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UN passes Sudan war crimes resolution
Updated: 2005-04-01 14:03

UNITED NATIONS - The U.N. Security Council approved a resolution Thursday to prosecute Sudanese war crimes suspects before the International Criminal Court, after the United States reversed policy and agreed not to use its veto.

The United States won significant concessions, including ironclad guarantees it sought that Americans working in Sudan would not be handed over to either the ICC or any other nation's courts if they are accused of crimes in Sudan.

The UN Security Council voted to refer war crimes trials over Darfur to the International Criminal Court, as the United States won key concessions on its opposition to the tribunal(AFP
The UN Security Council voted to refer war crimes trials over Darfur to the International Criminal Court March 31, 2005, as the United States won key concessions on its opposition to the tribunal. [AFP]
With Secretary-General Kofi Annan looking on, the council voted 11-0 with four abstentions, the United States, Algeria, Brazil and China. The vote came at 10:30 p.m. EST after hours of delay.

"This resolution marks a turning point, for it is sending the message beyond Darfur to all of those criminals responsible for crimes against humanity and war crimes who all too often believed that they were beyond the pale of justice," France's U.N. Ambassador Jean-Marc de la Sabliere said.

Acting U.S. Ambassador Anne Patterson said the United States still "fundamentally objects" to the court but was determined to get something done on Sudan.

"It is important that the international community speak with one voice in order to help promote effective accountability," Patterson said.

Even with the legal concessions, the U.S. decision not to veto was a major shift. Ever since he took office, President Bush had actively opposed the court, and American diplomats had repeatedly said they opposed any variation that referred the Sudan cases to it.

On Wednesday, Bush administration officials had already said they were dropping their objections to using the International Criminal Court for Sudanese suspects because of the legal guarantees it got for its citizens.

But the threat of a U.S. veto loomed all day Thursday as diplomats grappled with language acceptable to all sides.

France, Britain and seven other Security Council members have ratified the ICC statute, while two more have signed and are expected to ratify. In total, 98 countries are parties to the treaty and 139 are signatories.

The document is the last of three Security Council resolutions aimed at putting pressure on Sudan to stop a crisis in Darfur, where the number of dead from a conflict between government-backed militias and rebels in Darfur is now estimated at 180,000.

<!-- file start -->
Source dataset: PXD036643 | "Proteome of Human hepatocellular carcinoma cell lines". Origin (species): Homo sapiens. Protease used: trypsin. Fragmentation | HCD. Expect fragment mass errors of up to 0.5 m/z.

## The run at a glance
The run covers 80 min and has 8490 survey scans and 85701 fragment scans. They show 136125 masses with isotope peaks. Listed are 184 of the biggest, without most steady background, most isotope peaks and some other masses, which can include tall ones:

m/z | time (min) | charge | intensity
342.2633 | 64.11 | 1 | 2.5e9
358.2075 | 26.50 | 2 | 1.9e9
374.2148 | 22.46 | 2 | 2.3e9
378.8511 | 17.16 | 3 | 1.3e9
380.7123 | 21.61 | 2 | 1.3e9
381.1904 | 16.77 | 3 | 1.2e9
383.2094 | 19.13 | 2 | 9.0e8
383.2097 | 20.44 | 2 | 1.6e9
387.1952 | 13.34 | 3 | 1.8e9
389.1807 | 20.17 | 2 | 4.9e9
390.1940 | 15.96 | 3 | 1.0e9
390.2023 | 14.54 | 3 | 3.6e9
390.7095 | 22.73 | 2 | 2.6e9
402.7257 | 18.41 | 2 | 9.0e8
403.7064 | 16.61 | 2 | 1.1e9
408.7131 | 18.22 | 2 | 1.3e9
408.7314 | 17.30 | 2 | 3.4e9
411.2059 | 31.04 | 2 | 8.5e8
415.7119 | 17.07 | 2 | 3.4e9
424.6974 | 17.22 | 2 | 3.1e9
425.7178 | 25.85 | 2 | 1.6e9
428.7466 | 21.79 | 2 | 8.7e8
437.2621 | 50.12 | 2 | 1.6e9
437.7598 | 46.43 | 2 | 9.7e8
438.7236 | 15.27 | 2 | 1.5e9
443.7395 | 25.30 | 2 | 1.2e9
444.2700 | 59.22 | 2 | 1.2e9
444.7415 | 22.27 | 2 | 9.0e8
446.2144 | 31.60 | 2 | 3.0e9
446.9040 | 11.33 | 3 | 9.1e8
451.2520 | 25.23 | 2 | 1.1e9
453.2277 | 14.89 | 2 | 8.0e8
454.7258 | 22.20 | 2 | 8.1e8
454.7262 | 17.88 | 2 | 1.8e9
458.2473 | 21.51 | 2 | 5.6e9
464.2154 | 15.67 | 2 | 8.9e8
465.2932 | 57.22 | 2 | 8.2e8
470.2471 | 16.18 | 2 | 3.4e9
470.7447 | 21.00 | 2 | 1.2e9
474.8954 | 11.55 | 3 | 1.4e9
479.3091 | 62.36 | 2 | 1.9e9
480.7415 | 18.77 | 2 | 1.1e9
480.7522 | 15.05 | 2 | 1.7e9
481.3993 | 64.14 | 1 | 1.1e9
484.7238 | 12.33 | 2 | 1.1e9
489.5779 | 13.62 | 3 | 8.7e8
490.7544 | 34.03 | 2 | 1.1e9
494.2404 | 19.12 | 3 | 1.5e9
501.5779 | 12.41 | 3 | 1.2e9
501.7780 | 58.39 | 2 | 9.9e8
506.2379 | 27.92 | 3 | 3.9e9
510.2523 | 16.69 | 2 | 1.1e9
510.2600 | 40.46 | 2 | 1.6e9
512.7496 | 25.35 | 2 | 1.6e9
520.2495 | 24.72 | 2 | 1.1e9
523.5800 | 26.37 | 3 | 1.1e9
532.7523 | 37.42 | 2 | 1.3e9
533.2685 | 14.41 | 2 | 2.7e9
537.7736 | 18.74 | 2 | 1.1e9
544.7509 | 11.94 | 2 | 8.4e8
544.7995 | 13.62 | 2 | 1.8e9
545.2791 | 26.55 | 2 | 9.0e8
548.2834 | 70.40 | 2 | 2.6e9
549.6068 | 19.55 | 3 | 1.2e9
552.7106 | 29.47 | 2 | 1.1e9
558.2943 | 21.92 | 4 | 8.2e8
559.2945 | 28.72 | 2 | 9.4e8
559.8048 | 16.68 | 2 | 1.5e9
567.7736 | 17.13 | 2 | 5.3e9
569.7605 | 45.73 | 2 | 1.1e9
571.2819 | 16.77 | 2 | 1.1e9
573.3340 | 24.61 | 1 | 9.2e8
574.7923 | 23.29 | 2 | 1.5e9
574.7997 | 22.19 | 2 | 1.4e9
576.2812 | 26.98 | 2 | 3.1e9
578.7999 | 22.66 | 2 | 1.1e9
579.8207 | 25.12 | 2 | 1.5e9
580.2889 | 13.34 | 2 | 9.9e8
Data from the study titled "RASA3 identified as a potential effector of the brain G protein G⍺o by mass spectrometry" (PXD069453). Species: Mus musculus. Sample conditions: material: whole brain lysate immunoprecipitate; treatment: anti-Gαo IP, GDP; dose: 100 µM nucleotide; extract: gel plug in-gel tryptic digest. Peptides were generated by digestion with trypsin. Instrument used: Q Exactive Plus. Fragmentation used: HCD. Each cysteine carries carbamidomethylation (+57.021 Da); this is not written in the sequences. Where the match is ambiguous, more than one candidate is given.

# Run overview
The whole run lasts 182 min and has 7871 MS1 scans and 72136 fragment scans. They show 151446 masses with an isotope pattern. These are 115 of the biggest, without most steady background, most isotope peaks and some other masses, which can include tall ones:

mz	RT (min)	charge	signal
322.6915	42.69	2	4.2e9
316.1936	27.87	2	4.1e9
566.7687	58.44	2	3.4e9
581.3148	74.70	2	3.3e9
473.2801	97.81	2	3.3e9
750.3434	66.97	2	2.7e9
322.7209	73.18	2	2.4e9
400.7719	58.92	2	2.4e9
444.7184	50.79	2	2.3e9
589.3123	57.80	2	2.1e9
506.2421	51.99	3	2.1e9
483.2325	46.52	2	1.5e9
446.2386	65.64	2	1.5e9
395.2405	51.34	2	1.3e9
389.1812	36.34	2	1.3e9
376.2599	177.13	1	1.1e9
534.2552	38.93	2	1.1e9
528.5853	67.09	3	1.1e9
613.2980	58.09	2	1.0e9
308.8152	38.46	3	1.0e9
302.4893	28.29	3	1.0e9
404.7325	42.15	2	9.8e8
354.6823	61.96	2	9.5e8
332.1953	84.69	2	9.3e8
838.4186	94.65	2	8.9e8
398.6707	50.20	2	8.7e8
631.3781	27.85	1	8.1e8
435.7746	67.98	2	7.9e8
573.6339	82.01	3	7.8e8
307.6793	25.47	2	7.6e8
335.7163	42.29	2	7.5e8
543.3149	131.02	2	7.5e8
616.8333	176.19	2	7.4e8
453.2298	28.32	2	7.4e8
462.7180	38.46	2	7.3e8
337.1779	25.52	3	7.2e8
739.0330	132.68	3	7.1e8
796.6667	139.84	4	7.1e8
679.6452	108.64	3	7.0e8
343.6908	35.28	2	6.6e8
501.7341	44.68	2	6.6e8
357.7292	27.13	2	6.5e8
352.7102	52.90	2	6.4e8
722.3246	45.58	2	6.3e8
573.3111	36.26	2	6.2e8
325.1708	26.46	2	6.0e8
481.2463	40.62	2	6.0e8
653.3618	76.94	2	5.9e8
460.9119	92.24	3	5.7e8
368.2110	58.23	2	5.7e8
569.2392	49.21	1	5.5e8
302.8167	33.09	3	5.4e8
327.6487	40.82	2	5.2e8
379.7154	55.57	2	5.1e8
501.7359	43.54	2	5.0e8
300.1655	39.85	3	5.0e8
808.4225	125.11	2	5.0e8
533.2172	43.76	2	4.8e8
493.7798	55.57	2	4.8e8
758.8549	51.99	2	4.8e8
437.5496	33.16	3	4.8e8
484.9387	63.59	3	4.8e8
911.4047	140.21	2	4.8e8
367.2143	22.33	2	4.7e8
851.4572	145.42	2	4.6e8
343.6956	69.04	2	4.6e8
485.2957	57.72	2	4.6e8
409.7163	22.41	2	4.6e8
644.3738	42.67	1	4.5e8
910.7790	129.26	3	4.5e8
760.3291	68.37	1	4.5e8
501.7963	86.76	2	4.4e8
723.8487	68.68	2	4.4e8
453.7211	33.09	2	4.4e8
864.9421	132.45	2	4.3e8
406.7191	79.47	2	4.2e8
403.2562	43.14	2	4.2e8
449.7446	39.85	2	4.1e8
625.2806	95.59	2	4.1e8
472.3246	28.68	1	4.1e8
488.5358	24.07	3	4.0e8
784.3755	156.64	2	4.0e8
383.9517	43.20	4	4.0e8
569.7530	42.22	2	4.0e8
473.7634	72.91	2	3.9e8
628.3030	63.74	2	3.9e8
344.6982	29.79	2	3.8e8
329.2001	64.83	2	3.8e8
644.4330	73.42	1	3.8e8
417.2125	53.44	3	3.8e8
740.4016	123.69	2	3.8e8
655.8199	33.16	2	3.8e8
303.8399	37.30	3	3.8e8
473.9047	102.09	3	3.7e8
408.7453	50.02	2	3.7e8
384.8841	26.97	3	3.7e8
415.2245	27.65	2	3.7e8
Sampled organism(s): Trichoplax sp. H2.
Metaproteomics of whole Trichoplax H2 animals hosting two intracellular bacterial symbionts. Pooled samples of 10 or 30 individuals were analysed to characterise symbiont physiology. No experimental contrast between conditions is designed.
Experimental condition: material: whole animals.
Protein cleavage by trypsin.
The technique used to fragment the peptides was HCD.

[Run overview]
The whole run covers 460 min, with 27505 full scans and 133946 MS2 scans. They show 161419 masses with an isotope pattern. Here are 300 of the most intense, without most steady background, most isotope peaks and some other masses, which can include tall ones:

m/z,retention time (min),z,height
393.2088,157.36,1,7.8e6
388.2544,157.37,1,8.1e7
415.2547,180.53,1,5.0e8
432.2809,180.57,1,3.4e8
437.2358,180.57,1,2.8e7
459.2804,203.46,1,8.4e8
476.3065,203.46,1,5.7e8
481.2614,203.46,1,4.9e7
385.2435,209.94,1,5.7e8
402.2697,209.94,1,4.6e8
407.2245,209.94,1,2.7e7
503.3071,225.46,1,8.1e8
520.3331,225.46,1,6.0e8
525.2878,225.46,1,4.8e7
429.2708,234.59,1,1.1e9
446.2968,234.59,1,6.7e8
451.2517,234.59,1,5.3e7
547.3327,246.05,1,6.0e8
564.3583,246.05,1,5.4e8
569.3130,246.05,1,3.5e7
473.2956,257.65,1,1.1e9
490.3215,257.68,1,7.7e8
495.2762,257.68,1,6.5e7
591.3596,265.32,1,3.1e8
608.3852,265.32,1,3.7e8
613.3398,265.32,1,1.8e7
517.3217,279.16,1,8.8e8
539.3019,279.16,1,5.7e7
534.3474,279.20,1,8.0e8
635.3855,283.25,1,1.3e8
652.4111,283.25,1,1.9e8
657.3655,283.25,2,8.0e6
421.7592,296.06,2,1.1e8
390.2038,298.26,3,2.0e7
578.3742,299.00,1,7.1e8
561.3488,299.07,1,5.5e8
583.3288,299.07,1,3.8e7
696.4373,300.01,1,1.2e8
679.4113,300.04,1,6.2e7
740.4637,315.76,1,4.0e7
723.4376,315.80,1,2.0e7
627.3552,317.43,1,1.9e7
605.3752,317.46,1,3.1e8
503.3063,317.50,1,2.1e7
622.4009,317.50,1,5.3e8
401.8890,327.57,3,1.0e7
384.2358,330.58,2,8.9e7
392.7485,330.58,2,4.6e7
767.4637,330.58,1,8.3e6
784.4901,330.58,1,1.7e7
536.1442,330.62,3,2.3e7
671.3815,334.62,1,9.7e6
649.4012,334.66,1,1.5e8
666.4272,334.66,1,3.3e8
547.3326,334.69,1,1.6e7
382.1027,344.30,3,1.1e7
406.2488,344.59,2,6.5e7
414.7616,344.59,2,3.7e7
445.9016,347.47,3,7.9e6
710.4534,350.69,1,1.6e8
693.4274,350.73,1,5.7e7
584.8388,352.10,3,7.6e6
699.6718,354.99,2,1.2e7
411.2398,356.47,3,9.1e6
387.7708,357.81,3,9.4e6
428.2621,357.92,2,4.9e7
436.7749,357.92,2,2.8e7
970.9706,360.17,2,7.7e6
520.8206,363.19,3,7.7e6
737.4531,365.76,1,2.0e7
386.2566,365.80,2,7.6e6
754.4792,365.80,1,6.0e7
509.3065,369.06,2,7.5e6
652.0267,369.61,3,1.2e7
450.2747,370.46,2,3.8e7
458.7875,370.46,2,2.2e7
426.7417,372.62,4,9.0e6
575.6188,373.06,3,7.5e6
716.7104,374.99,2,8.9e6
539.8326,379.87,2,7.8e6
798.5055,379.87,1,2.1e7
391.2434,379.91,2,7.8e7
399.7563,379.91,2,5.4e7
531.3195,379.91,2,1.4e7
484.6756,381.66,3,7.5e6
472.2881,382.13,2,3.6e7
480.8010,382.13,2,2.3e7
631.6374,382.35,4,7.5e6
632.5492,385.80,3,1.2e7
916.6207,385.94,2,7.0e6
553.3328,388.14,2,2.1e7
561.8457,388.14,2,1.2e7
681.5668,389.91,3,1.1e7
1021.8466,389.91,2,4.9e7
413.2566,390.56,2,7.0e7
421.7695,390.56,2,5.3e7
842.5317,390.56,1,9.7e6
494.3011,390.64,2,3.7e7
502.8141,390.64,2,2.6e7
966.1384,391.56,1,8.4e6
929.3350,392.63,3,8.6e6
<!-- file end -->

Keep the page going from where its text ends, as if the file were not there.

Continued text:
One strengthens the arms embargo and imposes an asset freeze and travel ban on those who defy peace efforts. The other will send 10,000 U.N. peacekeepers to monitor a peace deal between the government and southern rebels that ended a 21-year civil war. The council hopes the resolution will also help Darfur move toward peace as well.

A veto on the third resolution could have been politically damaging because a veto would have left the prosecution of war crimes suspects in limbo. And it was the United States itself that had declared genocide has occurred in Darfur.

The Bush administration had wanted an African court to try those accused of war crimes, but the U.S. proposal had little support among the 14 other Security Council nations.

The U.S. decision to allow the court to prosecute war crimes perpetrators could raise hackles among conservatives for whom the court is an unaccountable body that cannot be trusted.

They include John Bolton, the undersecretary of state for arms control and international security and the nominee to become the next U.S. ambassador to the United Nations.

The draft refers Darfur cases since July 1, 2002, to the International Criminal Court. That was the recommendation of a U.N. panel that had concluded in January that crimes against humanity — but not genocide — occurred in the vast western region of Sudan.

The final negotiations hinged on the language in paragraph six of the resolution, which had nothing to do with Sudan itself. It says citizens of countries that have not ratified the treaty establishing the court may only be prosecuted by their own national courts.

Some countries object to that because their laws allow for the prosecution of foreign nationals suspected of committing a crime against their citizens.

Several diplomats said they objected because they feared paragraph six seriously weakened the criminal court.

"Operative paragraph six subsumes the independence of the ICC to the political and diplomatic vagaries of the Security Council," Philippines U.N. Ambassador Laoro Baja said. "Nevertheless, this eventually may well be worth the sacrifice if impunity is ended in Darfur."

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